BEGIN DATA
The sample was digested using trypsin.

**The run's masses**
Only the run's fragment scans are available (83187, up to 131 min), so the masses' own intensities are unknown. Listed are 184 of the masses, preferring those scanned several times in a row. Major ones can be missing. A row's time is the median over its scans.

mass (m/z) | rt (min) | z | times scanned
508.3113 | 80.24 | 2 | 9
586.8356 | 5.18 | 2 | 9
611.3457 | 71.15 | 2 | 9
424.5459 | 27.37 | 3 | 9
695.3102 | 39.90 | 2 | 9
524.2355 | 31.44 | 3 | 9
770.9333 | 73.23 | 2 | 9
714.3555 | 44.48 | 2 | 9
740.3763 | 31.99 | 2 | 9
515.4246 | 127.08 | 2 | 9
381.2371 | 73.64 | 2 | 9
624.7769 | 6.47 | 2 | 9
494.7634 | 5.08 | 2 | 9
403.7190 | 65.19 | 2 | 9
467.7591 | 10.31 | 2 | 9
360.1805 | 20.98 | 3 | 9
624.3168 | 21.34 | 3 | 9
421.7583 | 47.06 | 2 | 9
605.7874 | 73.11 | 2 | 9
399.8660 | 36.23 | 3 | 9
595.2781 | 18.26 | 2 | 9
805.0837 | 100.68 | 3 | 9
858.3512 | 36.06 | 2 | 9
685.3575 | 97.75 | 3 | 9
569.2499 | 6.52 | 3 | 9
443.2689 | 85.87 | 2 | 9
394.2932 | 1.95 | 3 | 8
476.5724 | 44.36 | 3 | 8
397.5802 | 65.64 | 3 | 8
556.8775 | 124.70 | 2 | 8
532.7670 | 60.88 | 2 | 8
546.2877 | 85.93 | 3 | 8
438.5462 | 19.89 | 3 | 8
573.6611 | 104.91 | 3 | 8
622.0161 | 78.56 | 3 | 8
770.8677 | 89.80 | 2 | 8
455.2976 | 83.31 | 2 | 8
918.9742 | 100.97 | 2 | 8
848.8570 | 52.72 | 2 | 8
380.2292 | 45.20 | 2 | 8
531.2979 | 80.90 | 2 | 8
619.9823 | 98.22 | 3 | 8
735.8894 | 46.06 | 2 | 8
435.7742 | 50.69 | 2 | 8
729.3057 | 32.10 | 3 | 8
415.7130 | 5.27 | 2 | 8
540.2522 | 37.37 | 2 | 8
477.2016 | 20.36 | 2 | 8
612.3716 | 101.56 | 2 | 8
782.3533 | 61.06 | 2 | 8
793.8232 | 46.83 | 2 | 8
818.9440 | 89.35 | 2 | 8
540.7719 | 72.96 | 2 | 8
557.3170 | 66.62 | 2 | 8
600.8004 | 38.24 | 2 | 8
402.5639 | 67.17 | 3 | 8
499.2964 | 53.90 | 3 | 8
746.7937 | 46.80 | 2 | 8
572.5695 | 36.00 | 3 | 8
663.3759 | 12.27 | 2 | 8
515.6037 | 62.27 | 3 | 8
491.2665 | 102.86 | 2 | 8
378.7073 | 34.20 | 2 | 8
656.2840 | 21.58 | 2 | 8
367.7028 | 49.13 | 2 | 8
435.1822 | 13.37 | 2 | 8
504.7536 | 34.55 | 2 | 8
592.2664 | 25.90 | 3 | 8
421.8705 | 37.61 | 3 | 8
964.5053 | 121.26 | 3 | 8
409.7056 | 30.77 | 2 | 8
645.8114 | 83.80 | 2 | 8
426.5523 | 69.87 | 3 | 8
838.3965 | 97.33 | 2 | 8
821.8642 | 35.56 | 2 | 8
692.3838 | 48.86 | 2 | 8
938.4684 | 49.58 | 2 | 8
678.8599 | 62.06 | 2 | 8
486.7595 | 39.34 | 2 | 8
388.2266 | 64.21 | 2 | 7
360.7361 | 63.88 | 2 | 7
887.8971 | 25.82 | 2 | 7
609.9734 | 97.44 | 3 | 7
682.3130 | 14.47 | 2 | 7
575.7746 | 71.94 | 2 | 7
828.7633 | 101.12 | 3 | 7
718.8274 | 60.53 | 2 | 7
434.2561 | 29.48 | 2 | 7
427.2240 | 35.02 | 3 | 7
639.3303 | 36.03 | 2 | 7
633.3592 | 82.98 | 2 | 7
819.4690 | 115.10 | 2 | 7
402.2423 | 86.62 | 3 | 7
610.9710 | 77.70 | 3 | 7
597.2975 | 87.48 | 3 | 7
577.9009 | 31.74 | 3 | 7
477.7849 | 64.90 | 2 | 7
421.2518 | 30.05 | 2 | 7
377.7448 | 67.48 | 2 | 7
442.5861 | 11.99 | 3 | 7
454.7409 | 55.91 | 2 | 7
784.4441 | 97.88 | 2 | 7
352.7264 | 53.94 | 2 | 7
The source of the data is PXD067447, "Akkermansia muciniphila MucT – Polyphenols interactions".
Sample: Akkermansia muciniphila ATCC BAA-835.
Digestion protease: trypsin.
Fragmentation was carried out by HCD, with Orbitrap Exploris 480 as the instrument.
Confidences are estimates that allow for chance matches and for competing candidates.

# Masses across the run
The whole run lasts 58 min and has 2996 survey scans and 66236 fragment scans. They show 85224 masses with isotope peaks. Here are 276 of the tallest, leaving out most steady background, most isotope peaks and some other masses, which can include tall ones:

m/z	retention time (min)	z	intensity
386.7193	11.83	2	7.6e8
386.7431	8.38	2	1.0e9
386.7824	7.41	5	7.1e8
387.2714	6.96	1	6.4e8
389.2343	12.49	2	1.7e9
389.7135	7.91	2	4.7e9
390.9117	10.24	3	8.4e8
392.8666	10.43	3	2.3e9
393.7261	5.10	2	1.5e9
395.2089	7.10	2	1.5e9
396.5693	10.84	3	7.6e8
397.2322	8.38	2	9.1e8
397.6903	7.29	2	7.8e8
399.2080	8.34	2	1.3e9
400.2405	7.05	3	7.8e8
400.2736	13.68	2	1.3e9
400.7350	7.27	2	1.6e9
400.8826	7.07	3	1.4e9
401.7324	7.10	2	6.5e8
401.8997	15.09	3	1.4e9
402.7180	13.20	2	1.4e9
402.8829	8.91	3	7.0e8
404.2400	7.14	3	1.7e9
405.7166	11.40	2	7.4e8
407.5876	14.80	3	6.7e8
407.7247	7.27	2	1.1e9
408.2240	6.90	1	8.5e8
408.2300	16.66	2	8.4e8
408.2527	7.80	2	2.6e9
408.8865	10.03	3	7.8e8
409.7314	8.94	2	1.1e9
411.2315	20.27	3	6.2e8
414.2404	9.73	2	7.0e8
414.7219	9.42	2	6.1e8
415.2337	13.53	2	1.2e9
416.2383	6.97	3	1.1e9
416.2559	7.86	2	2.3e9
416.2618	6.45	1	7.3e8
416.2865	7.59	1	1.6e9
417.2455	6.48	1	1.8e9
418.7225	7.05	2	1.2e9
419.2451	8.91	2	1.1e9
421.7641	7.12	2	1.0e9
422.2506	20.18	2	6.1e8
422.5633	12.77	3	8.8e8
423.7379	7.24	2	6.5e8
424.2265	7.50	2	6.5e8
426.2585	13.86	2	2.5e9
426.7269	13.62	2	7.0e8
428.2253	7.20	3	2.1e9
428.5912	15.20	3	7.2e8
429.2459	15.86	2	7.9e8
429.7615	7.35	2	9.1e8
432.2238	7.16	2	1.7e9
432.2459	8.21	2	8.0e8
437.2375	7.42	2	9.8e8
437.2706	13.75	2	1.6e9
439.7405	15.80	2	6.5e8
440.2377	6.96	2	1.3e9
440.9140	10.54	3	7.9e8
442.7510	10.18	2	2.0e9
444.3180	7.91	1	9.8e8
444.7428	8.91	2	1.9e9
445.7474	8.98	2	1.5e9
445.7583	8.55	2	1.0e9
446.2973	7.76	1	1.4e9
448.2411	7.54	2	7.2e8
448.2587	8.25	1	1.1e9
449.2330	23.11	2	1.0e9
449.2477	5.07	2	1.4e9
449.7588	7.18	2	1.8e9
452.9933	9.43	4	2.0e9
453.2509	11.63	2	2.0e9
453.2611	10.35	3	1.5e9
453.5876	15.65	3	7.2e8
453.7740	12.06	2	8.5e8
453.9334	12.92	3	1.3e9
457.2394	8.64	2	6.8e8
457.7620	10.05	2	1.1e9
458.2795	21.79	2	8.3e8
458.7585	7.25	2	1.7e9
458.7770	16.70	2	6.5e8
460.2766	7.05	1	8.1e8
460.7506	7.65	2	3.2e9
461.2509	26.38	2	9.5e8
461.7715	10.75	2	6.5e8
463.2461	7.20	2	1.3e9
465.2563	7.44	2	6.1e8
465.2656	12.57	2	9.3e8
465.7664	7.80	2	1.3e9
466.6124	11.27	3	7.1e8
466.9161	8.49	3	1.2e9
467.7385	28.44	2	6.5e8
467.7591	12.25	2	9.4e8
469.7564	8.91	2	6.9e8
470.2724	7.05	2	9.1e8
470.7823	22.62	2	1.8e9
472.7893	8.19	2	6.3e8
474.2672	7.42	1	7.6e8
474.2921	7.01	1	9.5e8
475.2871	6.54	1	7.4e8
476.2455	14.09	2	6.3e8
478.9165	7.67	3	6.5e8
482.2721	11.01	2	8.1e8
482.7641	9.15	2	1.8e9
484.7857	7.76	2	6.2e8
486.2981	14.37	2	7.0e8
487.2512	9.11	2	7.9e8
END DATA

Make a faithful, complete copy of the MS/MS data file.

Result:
The sample was digested using trypsin.

**The run's masses**
Only the run's fragment scans are available (83187, up to 131 min), so the masses' own intensities are unknown. Listed are 184 of the masses, preferring those scanned several times in a row. Major ones can be missing. A row's time is the median over its scans.

mass (m/z) | rt (min) | z | times scanned
508.3113 | 80.24 | 2 | 9
586.8356 | 5.18 | 2 | 9
611.3457 | 71.15 | 2 | 9
424.5459 | 27.37 | 3 | 9
695.3102 | 39.90 | 2 | 9
524.2355 | 31.44 | 3 | 9
770.9333 | 73.23 | 2 | 9
714.3555 | 44.48 | 2 | 9
740.3763 | 31.99 | 2 | 9
515.4246 | 127.08 | 2 | 9
381.2371 | 73.64 | 2 | 9
624.7769 | 6.47 | 2 | 9
494.7634 | 5.08 | 2 | 9
403.7190 | 65.19 | 2 | 9
467.7591 | 10.31 | 2 | 9
360.1805 | 20.98 | 3 | 9
624.3168 | 21.34 | 3 | 9
421.7583 | 47.06 | 2 | 9
605.7874 | 73.11 | 2 | 9
399.8660 | 36.23 | 3 | 9
595.2781 | 18.26 | 2 | 9
805.0837 | 100.68 | 3 | 9
858.3512 | 36.06 | 2 | 9
685.3575 | 97.75 | 3 | 9
569.2499 | 6.52 | 3 | 9
443.2689 | 85.87 | 2 | 9
394.2932 | 1.95 | 3 | 8
476.5724 | 44.36 | 3 | 8
397.5802 | 65.64 | 3 | 8
556.8775 | 124.70 | 2 | 8
532.7670 | 60.88 | 2 | 8
546.2877 | 85.93 | 3 | 8
438.5462 | 19.89 | 3 | 8
573.6611 | 104.91 | 3 | 8
622.0161 | 78.56 | 3 | 8
770.8677 | 89.80 | 2 | 8
455.2976 | 83.31 | 2 | 8
918.9742 | 100.97 | 2 | 8
848.8570 | 52.72 | 2 | 8
380.2292 | 45.20 | 2 | 8
531.2979 | 80.90 | 2 | 8
619.9823 | 98.22 | 3 | 8
735.8894 | 46.06 | 2 | 8
435.7742 | 50.69 | 2 | 8
729.3057 | 32.10 | 3 | 8
415.7130 | 5.27 | 2 | 8
540.2522 | 37.37 | 2 | 8
477.2016 | 20.36 | 2 | 8
612.3716 | 101.56 | 2 | 8
782.3533 | 61.06 | 2 | 8
793.8232 | 46.83 | 2 | 8
818.9440 | 89.35 | 2 | 8
540.7719 | 72.96 | 2 | 8
557.3170 | 66.62 | 2 | 8
600.8004 | 38.24 | 2 | 8
402.5639 | 67.17 | 3 | 8
499.2964 | 53.90 | 3 | 8
746.7937 | 46.80 | 2 | 8
572.5695 | 36.00 | 3 | 8
663.3759 | 12.27 | 2 | 8
515.6037 | 62.27 | 3 | 8
491.2665 | 102.86 | 2 | 8
378.7073 | 34.20 | 2 | 8
656.2840 | 21.58 | 2 | 8
367.7028 | 49.13 | 2 | 8
435.1822 | 13.37 | 2 | 8
504.7536 | 34.55 | 2 | 8
592.2664 | 25.90 | 3 | 8
421.8705 | 37.61 | 3 | 8
964.5053 | 121.26 | 3 | 8
409.7056 | 30.77 | 2 | 8
645.8114 | 83.80 | 2 | 8
426.5523 | 69.87 | 3 | 8
838.3965 | 97.33 | 2 | 8
821.8642 | 35.56 | 2 | 8
692.3838 | 48.86 | 2 | 8
938.4684 | 49.58 | 2 | 8
678.8599 | 62.06 | 2 | 8
486.7595 | 39.34 | 2 | 8
388.2266 | 64.21 | 2 | 7
360.7361 | 63.88 | 2 | 7
887.8971 | 25.82 | 2 | 7
609.9734 | 97.44 | 3 | 7
682.3130 | 14.47 | 2 | 7
575.7746 | 71.94 | 2 | 7
828.7633 | 101.12 | 3 | 7
718.8274 | 60.53 | 2 | 7
434.2561 | 29.48 | 2 | 7
427.2240 | 35.02 | 3 | 7
639.3303 | 36.03 | 2 | 7
633.3592 | 82.98 | 2 | 7
819.4690 | 115.10 | 2 | 7
402.2423 | 86.62 | 3 | 7
610.9710 | 77.70 | 3 | 7
597.2975 | 87.48 | 3 | 7
577.9009 | 31.74 | 3 | 7
477.7849 | 64.90 | 2 | 7
421.2518 | 30.05 | 2 | 7
377.7448 | 67.48 | 2 | 7
442.5861 | 11.99 | 3 | 7
454.7409 | 55.91 | 2 | 7
784.4441 | 97.88 | 2 | 7
352.7264 | 53.94 | 2 | 7
The source of the data is PXD067447, "Akkermansia muciniphila MucT – Polyphenols interactions".
Sample: Akkermansia muciniphila ATCC BAA-835.
Digestion protease: trypsin.
Fragmentation was carried out by HCD, with Orbitrap Exploris 480 as the instrument.
Confidences are estimates that allow for chance matches and for competing candidates.

# Masses across the run
The whole run lasts 58 min and has 2996 survey scans and 66236 fragment scans. They show 85224 masses with isotope peaks. Here are 276 of the tallest, leaving out most steady background, most isotope peaks and some other masses, which can include tall ones:

m/z	retention time (min)	z	intensity
386.7193	11.83	2	7.6e8
386.7431	8.38	2	1.0e9
386.7824	7.41	5	7.1e8
387.2714	6.96	1	6.4e8
389.2343	12.49	2	1.7e9
389.7135	7.91	2	4.7e9
390.9117	10.24	3	8.4e8
392.8666	10.43	3	2.3e9
393.7261	5.10	2	1.5e9
395.2089	7.10	2	1.5e9
396.5693	10.84	3	7.6e8
397.2322	8.38	2	9.1e8
397.6903	7.29	2	7.8e8
399.2080	8.34	2	1.3e9
400.2405	7.05	3	7.8e8
400.2736	13.68	2	1.3e9
400.7350	7.27	2	1.6e9
400.8826	7.07	3	1.4e9
401.7324	7.10	2	6.5e8
401.8997	15.09	3	1.4e9
402.7180	13.20	2	1.4e9
402.8829	8.91	3	7.0e8
404.2400	7.14	3	1.7e9
405.7166	11.40	2	7.4e8
407.5876	14.80	3	6.7e8
407.7247	7.27	2	1.1e9
408.2240	6.90	1	8.5e8
408.2300	16.66	2	8.4e8
408.2527	7.80	2	2.6e9
408.8865	10.03	3	7.8e8
409.7314	8.94	2	1.1e9
411.2315	20.27	3	6.2e8
414.2404	9.73	2	7.0e8
414.7219	9.42	2	6.1e8
415.2337	13.53	2	1.2e9
416.2383	6.97	3	1.1e9
416.2559	7.86	2	2.3e9
416.2618	6.45	1	7.3e8
416.2865	7.59	1	1.6e9
417.2455	6.48	1	1.8e9
418.7225	7.05	2	1.2e9
419.2451	8.91	2	1.1e9
421.7641	7.12	2	1.0e9
422.2506	20.18	2	6.1e8
422.5633	12.77	3	8.8e8
423.7379	7.24	2	6.5e8
424.2265	7.50	2	6.5e8
426.2585	13.86	2	2.5e9
426.7269	13.62	2	7.0e8
428.2253	7.20	3	2.1e9
428.5912	15.20	3	7.2e8
429.2459	15.86	2	7.9e8
429.7615	7.35	2	9.1e8
432.2238	7.16	2	1.7e9
432.2459	8.21	2	8.0e8
437.2375	7.42	2	9.8e8
437.2706	13.75	2	1.6e9
439.7405	15.80	2	6.5e8
440.2377	6.96	2	1.3e9
440.9140	10.54	3	7.9e8
442.7510	10.18	2	2.0e9
444.3180	7.91	1	9.8e8
444.7428	8.91	2	1.9e9
445.7474	8.98	2	1.5e9
445.7583	8.55	2	1.0e9
446.2973	7.76	1	1.4e9
448.2411	7.54	2	7.2e8
448.2587	8.25	1	1.1e9
449.2330	23.11	2	1.0e9
449.2477	5.07	2	1.4e9
449.7588	7.18	2	1.8e9
452.9933	9.43	4	2.0e9
453.2509	11.63	2	2.0e9
453.2611	10.35	3	1.5e9
453.5876	15.65	3	7.2e8
453.7740	12.06	2	8.5e8
453.9334	12.92	3	1.3e9
457.2394	8.64	2	6.8e8
457.7620	10.05	2	1.1e9
458.2795	21.79	2	8.3e8
458.7585	7.25	2	1.7e9
458.7770	16.70	2	6.5e8
460.2766	7.05	1	8.1e8
460.7506	7.65	2	3.2e9
461.2509	26.38	2	9.5e8
461.7715	10.75	2	6.5e8
463.2461	7.20	2	1.3e9
465.2563	7.44	2	6.1e8
465.2656	12.57	2	9.3e8
465.7664	7.80	2	1.3e9
466.6124	11.27	3	7.1e8
466.9161	8.49	3	1.2e9
467.7385	28.44	2	6.5e8
467.7591	12.25	2	9.4e8
469.7564	8.91	2	6.9e8
470.2724	7.05	2	9.1e8
470.7823	22.62	2	1.8e9
472.7893	8.19	2	6.3e8
474.2672	7.42	1	7.6e8
474.2921	7.01	1	9.5e8
475.2871	6.54	1	7.4e8
476.2455	14.09	2	6.3e8
478.9165	7.67	3	6.5e8
482.2721	11.01	2	8.1e8
482.7641	9.15	2	1.8e9
484.7857	7.76	2	6.2e8
486.2981	14.37	2	7.0e8
487.2512	9.11	2	7.9e8